22 July 2007

Surviving in a mediocracy (part 5)

Parts 1 to 5 in full here.

Daring to question the consensus

Fairly or unfairly, Robert Fisk is a man not much loved by the blogosphere. Yet perhaps there is something to be said for him. When doing research for the Mediocracy book I scoured the pages of dozens of publications, looking for criticism of the prevailing state of academia and its "high on technicality, low on content" approach. Surely there were some journalists or intellectuals out there, not academics themselves, prepared to question this ludicrous state of affairs? In fact, with the exception of a few people like Ophelia Benson pointing out the absurdities of one specific area (postmodernism), I found not a single instance. Except this one allusion to there being a problem — by Mr Fisk.

It's a new and dangerous phenomenon I'm talking about, a language of exclusion that must have grown up in universities over the past 20 years; after all, any non-university-educated man or woman can pick up an academic treatise or PhD thesis written in the 1920s or '30s and — however Hegelian the subject — fully understand its meaning. No longer.
Other mainstream commentators don’t question this state of affairs, perhaps because they no longer think of research as something which is capable of being done outside academia, but simply as whatever happens to be done at universities. The definition of e.g. philosophy has become, “whatever is done under that name at a recognised academic institution”. Certification has become more important than content, and quality is no longer seen as assessable by an untrained person. The fact that many of the key innovations in the history of knowledge were made outside universities is conveniently forgotten. Someone working outside a university today can be ignored, since by definition they cannot be doing research.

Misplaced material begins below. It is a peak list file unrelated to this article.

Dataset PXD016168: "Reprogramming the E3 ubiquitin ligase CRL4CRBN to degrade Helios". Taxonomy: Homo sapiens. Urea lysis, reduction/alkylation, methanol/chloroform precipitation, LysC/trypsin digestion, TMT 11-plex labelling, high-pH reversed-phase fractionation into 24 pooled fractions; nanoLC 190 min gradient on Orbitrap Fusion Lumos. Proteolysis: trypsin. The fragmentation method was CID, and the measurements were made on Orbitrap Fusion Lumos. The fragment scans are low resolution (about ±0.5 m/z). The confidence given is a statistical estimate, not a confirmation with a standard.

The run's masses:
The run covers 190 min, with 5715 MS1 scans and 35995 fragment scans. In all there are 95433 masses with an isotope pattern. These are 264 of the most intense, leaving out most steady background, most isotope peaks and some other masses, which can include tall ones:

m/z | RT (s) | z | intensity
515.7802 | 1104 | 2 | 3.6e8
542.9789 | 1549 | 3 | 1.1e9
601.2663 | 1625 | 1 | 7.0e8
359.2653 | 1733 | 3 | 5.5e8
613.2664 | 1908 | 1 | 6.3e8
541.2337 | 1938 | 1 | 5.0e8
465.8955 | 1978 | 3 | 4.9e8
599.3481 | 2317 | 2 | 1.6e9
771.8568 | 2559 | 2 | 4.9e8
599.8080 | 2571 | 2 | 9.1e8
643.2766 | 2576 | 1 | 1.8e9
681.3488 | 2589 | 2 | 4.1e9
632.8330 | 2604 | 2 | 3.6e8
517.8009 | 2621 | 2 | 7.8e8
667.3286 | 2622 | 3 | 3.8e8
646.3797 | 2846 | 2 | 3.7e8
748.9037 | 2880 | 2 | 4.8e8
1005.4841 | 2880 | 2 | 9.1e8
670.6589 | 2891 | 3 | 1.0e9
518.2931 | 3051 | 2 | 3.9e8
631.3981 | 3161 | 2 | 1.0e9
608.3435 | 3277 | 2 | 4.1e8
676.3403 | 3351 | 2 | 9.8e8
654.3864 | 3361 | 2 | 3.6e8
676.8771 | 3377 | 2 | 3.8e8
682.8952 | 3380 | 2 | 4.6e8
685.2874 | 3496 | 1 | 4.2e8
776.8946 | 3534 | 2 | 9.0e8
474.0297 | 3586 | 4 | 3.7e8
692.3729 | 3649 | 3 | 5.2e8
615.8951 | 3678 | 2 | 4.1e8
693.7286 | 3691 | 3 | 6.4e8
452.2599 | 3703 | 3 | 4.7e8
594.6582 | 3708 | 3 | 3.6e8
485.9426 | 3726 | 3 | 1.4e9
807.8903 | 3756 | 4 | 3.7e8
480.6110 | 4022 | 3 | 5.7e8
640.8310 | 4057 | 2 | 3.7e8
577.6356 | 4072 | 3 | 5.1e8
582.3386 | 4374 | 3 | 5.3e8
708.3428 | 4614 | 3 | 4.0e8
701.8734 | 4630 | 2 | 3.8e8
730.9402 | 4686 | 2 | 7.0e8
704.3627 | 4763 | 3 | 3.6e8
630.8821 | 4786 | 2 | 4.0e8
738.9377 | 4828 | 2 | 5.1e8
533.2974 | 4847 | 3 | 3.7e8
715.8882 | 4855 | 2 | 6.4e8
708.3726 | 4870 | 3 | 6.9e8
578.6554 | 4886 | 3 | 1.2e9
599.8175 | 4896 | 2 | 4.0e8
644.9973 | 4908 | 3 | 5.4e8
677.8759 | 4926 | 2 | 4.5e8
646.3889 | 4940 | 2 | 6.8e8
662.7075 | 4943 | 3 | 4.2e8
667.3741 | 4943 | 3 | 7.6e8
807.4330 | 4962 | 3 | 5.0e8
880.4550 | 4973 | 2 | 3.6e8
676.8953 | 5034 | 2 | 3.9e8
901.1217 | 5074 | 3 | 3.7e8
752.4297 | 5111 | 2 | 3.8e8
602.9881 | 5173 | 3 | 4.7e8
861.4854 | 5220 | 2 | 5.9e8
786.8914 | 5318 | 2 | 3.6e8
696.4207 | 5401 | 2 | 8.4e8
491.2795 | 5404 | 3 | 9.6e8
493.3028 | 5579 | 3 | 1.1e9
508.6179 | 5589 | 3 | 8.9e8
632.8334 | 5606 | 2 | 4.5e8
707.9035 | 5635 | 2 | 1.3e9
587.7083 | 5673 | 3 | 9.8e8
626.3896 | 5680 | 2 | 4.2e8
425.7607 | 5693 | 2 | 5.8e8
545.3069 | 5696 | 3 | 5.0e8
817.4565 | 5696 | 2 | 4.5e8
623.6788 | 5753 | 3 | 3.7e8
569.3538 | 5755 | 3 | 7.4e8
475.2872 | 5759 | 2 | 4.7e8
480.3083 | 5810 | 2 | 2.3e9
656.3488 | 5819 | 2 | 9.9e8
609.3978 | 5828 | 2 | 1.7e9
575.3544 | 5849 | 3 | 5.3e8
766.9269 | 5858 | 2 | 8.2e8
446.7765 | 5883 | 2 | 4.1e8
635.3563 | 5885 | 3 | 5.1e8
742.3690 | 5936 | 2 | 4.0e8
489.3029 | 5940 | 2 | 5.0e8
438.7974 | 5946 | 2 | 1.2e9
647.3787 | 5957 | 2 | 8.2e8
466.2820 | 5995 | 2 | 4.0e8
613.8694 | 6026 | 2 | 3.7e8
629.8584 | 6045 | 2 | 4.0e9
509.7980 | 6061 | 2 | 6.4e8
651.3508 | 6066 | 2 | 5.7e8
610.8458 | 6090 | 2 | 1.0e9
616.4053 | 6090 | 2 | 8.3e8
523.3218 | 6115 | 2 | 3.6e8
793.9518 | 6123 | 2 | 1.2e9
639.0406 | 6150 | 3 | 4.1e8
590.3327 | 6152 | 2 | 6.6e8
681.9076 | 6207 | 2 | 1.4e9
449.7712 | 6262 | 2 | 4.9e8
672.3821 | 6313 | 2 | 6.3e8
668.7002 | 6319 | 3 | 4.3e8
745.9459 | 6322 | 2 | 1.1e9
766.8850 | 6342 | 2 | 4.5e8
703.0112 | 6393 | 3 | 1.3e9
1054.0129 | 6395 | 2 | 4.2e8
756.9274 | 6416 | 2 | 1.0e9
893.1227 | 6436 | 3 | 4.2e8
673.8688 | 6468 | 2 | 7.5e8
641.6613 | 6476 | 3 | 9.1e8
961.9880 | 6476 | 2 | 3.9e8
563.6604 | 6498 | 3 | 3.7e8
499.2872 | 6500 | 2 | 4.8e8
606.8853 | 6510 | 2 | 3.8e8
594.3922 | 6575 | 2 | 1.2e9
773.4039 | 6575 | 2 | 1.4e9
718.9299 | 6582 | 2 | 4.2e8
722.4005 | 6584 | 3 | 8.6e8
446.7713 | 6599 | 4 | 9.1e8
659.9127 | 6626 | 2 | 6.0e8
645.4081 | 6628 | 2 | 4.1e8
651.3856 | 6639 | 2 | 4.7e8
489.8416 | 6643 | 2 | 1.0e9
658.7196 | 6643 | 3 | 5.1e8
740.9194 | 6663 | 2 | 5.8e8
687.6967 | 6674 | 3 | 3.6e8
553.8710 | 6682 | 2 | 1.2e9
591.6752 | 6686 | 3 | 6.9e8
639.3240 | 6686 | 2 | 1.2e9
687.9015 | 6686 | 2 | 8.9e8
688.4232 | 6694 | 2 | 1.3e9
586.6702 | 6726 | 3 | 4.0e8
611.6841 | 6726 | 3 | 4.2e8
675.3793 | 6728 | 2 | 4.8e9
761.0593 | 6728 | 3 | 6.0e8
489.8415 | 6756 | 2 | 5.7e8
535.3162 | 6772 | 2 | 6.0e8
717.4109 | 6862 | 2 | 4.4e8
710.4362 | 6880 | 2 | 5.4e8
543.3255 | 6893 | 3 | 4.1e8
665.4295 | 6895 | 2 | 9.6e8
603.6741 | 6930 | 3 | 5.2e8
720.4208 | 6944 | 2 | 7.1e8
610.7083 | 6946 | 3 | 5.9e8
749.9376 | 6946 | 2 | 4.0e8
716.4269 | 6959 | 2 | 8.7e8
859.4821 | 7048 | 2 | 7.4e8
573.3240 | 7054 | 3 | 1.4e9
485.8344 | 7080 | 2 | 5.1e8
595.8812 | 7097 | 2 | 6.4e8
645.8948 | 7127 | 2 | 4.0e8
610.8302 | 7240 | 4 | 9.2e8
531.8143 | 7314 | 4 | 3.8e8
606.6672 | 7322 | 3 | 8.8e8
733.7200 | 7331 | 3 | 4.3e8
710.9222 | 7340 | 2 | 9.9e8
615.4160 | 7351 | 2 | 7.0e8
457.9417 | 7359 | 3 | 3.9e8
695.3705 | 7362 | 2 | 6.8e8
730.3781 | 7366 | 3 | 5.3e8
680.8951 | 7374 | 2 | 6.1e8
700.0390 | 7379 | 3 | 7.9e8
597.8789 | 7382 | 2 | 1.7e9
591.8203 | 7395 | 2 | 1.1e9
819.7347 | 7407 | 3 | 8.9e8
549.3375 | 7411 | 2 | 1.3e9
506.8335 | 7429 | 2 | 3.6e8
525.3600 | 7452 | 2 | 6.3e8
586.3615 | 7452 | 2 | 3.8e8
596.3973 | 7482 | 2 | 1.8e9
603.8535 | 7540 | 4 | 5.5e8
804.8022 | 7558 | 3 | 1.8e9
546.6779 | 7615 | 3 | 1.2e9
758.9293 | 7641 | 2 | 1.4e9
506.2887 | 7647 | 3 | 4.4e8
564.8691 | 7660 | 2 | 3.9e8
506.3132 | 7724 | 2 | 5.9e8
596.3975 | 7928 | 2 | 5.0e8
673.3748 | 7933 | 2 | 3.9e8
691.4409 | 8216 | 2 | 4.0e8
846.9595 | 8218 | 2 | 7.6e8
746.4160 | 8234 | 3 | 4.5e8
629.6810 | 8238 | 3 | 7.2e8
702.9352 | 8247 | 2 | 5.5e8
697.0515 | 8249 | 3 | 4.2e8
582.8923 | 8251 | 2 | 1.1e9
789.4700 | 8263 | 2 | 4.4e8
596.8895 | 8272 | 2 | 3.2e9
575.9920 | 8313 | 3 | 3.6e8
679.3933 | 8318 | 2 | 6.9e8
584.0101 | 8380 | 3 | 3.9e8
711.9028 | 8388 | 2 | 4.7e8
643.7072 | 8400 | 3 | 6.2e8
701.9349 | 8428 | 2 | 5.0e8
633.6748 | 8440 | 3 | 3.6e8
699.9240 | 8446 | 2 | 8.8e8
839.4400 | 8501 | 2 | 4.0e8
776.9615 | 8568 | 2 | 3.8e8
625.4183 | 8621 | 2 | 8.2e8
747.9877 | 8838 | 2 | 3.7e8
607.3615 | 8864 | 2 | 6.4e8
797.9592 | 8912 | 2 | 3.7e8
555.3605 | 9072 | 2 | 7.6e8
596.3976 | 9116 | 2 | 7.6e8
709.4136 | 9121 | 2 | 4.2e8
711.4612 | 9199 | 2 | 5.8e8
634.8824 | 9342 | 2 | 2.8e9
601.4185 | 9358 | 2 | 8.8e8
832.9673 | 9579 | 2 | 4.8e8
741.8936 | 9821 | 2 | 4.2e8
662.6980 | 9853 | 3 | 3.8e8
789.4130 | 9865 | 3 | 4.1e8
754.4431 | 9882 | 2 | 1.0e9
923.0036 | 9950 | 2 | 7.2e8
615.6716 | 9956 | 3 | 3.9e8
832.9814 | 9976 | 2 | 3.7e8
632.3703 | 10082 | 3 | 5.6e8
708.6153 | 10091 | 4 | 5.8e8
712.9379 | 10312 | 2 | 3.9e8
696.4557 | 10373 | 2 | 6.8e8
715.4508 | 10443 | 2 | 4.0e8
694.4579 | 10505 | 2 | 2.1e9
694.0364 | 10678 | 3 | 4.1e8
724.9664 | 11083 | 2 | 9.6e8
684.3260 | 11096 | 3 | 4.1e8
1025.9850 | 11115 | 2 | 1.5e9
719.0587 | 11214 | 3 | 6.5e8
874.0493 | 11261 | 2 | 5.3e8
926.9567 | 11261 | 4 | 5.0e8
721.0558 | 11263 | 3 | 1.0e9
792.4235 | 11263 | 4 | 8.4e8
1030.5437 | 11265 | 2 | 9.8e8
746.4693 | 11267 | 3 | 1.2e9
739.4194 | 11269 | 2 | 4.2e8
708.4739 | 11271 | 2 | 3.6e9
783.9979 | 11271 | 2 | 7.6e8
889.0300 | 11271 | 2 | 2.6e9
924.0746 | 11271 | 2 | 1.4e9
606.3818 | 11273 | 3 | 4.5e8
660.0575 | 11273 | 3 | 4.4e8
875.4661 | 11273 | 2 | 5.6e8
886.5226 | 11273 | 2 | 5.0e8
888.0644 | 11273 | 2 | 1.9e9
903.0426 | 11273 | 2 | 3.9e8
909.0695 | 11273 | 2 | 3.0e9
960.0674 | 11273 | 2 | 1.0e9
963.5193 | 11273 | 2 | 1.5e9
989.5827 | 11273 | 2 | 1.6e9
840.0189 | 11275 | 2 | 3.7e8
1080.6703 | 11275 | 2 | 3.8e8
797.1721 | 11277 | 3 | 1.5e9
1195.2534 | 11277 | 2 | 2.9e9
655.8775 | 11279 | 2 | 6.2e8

An alternative response for critics — particularly popular among the Right — is to belittle academia in toto, and support demands for it to be selectively dismantled (e.g. keep applied sciences, ditch humanities), pseudo-marketised*, de-funded, monitored or otherwise penalised. One American columnist has even suggested that "by having leftist academics on college campuses, the rest of us have them right where we want them." A possible (though short-sighted) response for non-academics; not so good for those of us whose chance for making a living out of being an intellectual has gone down the sewer.

The few within the academic system who are still prepared to criticise publicly the changes being forced upon them (e.g. Antony Flew, Anthony O’Hear, Frank Furedi, Kenneth Minogue or Larry Summers) come from the older generation. When they’ve gone, there may be no one to remind us how things could be different.

[to be continued]

* The issue of whether it would do good to marketise the university system is a complex one, not least because any strategy would almost certainly involve partial marketisation. For some background to this, see here.